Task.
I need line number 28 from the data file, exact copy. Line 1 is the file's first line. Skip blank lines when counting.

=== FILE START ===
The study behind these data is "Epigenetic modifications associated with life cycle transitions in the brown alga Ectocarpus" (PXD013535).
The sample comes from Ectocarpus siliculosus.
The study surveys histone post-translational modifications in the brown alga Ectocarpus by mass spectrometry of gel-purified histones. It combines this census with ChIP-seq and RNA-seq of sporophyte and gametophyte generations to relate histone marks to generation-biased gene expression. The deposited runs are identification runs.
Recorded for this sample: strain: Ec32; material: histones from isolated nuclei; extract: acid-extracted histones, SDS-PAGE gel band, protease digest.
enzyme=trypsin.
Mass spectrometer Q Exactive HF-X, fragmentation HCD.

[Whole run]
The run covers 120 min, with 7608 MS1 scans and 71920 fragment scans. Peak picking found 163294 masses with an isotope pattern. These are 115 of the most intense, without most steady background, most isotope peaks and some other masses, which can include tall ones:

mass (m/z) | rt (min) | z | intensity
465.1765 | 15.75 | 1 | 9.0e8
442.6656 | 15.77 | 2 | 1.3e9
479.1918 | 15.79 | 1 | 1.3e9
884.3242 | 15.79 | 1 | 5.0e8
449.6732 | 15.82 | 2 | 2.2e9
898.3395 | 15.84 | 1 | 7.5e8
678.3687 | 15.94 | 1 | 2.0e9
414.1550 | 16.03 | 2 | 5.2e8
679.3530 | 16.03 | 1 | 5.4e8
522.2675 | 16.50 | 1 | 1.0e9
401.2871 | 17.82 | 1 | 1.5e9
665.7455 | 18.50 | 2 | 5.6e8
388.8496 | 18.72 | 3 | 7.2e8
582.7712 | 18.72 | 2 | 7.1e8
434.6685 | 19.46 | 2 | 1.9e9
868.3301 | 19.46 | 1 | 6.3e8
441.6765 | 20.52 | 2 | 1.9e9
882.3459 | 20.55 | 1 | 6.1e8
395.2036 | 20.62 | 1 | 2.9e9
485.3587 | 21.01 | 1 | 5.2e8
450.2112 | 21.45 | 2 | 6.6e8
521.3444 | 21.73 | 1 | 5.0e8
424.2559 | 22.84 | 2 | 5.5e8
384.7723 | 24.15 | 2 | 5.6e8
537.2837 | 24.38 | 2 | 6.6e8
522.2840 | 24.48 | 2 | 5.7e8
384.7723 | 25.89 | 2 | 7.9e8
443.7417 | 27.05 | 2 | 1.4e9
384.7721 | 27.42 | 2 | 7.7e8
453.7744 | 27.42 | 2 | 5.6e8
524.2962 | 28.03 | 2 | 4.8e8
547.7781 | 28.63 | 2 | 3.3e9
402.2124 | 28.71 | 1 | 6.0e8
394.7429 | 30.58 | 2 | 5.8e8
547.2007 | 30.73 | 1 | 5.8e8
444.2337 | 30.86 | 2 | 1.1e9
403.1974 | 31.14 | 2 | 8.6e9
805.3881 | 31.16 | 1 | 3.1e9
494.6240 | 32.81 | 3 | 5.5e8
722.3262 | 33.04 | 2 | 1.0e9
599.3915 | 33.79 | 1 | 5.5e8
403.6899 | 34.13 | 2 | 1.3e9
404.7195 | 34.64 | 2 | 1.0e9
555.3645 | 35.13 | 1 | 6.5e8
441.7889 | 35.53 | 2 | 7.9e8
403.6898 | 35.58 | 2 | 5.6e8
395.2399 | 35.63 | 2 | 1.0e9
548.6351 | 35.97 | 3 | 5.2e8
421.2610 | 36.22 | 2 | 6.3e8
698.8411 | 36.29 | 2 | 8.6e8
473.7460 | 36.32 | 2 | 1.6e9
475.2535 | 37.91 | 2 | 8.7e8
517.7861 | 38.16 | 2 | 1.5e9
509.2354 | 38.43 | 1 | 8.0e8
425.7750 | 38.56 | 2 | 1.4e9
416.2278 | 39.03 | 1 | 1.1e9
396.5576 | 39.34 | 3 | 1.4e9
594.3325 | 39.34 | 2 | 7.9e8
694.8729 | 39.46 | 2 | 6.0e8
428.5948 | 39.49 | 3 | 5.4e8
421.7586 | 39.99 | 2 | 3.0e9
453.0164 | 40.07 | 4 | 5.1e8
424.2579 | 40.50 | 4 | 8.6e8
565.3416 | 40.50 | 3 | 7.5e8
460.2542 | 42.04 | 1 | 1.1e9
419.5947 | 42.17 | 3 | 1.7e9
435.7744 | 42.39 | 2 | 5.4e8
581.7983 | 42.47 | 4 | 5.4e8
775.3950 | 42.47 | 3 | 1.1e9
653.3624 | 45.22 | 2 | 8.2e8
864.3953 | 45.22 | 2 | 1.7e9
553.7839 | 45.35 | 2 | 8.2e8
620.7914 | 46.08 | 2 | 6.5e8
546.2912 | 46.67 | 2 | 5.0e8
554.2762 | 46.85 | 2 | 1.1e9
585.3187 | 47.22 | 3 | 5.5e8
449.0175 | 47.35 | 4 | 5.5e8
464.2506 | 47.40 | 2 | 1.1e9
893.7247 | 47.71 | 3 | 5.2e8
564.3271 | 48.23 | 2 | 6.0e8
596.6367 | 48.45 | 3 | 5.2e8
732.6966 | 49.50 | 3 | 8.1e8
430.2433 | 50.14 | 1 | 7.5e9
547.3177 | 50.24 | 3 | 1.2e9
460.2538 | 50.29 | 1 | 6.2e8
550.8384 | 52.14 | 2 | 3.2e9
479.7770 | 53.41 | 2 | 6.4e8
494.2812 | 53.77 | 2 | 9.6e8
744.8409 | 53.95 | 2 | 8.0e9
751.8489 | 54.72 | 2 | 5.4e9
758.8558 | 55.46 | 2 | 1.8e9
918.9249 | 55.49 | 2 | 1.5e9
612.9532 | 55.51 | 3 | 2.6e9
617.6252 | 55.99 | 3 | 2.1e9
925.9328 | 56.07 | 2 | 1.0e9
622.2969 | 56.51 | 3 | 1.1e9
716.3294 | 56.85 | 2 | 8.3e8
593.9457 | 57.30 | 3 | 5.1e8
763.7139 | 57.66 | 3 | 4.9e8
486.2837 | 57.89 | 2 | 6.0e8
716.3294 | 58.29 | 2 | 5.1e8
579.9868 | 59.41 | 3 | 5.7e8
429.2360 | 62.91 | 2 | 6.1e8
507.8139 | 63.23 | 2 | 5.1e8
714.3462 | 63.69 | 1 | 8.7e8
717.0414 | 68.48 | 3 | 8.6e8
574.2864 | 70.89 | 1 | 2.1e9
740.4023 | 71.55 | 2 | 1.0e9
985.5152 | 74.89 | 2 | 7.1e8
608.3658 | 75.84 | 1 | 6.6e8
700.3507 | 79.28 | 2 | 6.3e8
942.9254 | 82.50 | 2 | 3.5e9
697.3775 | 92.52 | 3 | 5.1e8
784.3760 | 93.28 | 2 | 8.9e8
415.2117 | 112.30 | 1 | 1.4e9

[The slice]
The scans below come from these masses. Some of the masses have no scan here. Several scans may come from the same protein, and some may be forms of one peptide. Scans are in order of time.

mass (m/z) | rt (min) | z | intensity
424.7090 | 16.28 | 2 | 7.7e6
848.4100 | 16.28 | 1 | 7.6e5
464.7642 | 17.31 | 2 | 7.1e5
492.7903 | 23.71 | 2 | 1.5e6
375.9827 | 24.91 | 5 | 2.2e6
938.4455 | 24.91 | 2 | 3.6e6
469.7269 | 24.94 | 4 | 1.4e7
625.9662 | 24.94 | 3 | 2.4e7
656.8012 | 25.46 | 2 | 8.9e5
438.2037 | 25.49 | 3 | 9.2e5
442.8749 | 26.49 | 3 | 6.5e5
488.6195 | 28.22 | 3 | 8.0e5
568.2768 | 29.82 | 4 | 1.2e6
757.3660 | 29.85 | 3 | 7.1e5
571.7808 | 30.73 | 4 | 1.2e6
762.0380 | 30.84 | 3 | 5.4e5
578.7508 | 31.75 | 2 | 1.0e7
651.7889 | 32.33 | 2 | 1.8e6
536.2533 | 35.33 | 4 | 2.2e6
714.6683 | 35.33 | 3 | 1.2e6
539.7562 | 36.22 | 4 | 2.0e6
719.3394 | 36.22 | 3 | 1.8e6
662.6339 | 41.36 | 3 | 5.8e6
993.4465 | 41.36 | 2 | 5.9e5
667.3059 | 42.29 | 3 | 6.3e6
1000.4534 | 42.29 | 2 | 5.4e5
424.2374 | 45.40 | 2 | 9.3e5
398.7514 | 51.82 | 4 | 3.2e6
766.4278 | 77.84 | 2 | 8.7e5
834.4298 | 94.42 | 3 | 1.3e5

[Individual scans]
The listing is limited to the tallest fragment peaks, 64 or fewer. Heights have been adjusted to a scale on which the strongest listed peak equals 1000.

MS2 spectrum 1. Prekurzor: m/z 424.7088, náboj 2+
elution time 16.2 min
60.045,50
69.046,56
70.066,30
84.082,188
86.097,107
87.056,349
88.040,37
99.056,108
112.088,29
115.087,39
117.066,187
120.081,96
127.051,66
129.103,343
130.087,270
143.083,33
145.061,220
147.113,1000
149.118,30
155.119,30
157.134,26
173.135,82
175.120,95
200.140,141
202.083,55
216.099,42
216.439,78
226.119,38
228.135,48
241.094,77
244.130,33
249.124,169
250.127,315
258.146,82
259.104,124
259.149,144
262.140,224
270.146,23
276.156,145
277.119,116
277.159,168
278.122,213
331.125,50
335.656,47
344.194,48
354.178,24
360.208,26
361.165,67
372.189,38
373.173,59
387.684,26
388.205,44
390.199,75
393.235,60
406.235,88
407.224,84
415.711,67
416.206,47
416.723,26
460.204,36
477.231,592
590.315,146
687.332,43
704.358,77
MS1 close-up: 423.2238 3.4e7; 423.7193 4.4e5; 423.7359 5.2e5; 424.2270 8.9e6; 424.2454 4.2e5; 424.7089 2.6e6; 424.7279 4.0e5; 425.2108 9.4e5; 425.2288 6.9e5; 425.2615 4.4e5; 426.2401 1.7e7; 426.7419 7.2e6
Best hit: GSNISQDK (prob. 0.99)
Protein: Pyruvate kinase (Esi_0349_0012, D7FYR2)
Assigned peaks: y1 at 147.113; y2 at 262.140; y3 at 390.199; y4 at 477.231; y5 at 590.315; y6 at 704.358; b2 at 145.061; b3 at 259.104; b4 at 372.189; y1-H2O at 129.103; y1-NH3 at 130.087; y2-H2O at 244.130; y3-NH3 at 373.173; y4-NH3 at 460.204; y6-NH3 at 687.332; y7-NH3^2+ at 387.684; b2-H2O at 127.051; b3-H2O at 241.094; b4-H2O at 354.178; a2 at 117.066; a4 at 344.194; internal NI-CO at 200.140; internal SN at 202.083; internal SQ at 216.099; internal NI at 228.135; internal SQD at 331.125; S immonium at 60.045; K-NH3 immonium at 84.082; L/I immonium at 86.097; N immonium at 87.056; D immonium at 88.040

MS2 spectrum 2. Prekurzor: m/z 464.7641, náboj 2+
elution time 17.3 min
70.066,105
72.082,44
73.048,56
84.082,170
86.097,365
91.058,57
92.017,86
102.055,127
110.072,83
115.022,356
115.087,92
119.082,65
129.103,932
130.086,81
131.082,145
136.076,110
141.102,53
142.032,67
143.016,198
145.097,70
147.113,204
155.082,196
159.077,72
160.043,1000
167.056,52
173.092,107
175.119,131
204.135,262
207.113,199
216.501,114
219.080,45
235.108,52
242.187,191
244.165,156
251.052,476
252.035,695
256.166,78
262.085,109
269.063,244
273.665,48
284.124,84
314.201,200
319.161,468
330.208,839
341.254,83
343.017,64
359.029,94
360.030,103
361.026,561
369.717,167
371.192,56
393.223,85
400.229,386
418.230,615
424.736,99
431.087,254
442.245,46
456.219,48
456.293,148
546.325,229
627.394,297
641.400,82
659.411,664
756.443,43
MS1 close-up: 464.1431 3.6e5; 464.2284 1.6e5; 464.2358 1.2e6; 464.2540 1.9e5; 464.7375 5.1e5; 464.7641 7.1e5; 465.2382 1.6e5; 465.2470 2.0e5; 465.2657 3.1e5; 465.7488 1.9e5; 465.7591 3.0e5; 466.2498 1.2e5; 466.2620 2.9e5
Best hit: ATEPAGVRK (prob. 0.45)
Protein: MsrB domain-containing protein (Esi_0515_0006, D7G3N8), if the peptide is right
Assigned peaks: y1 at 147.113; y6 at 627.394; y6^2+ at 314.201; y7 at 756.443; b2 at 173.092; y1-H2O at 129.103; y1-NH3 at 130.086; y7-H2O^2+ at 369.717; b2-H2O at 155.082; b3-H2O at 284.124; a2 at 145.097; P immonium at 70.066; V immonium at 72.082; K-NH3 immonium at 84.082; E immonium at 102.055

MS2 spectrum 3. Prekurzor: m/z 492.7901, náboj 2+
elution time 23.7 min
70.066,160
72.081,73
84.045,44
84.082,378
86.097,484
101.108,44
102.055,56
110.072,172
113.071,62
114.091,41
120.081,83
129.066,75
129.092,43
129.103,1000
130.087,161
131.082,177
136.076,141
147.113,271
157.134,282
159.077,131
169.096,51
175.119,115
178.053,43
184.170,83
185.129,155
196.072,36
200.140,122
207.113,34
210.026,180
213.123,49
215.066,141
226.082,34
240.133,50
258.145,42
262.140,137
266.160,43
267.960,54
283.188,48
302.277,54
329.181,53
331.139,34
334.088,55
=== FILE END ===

395.2036 | 20.62 | 1 | 2.9e9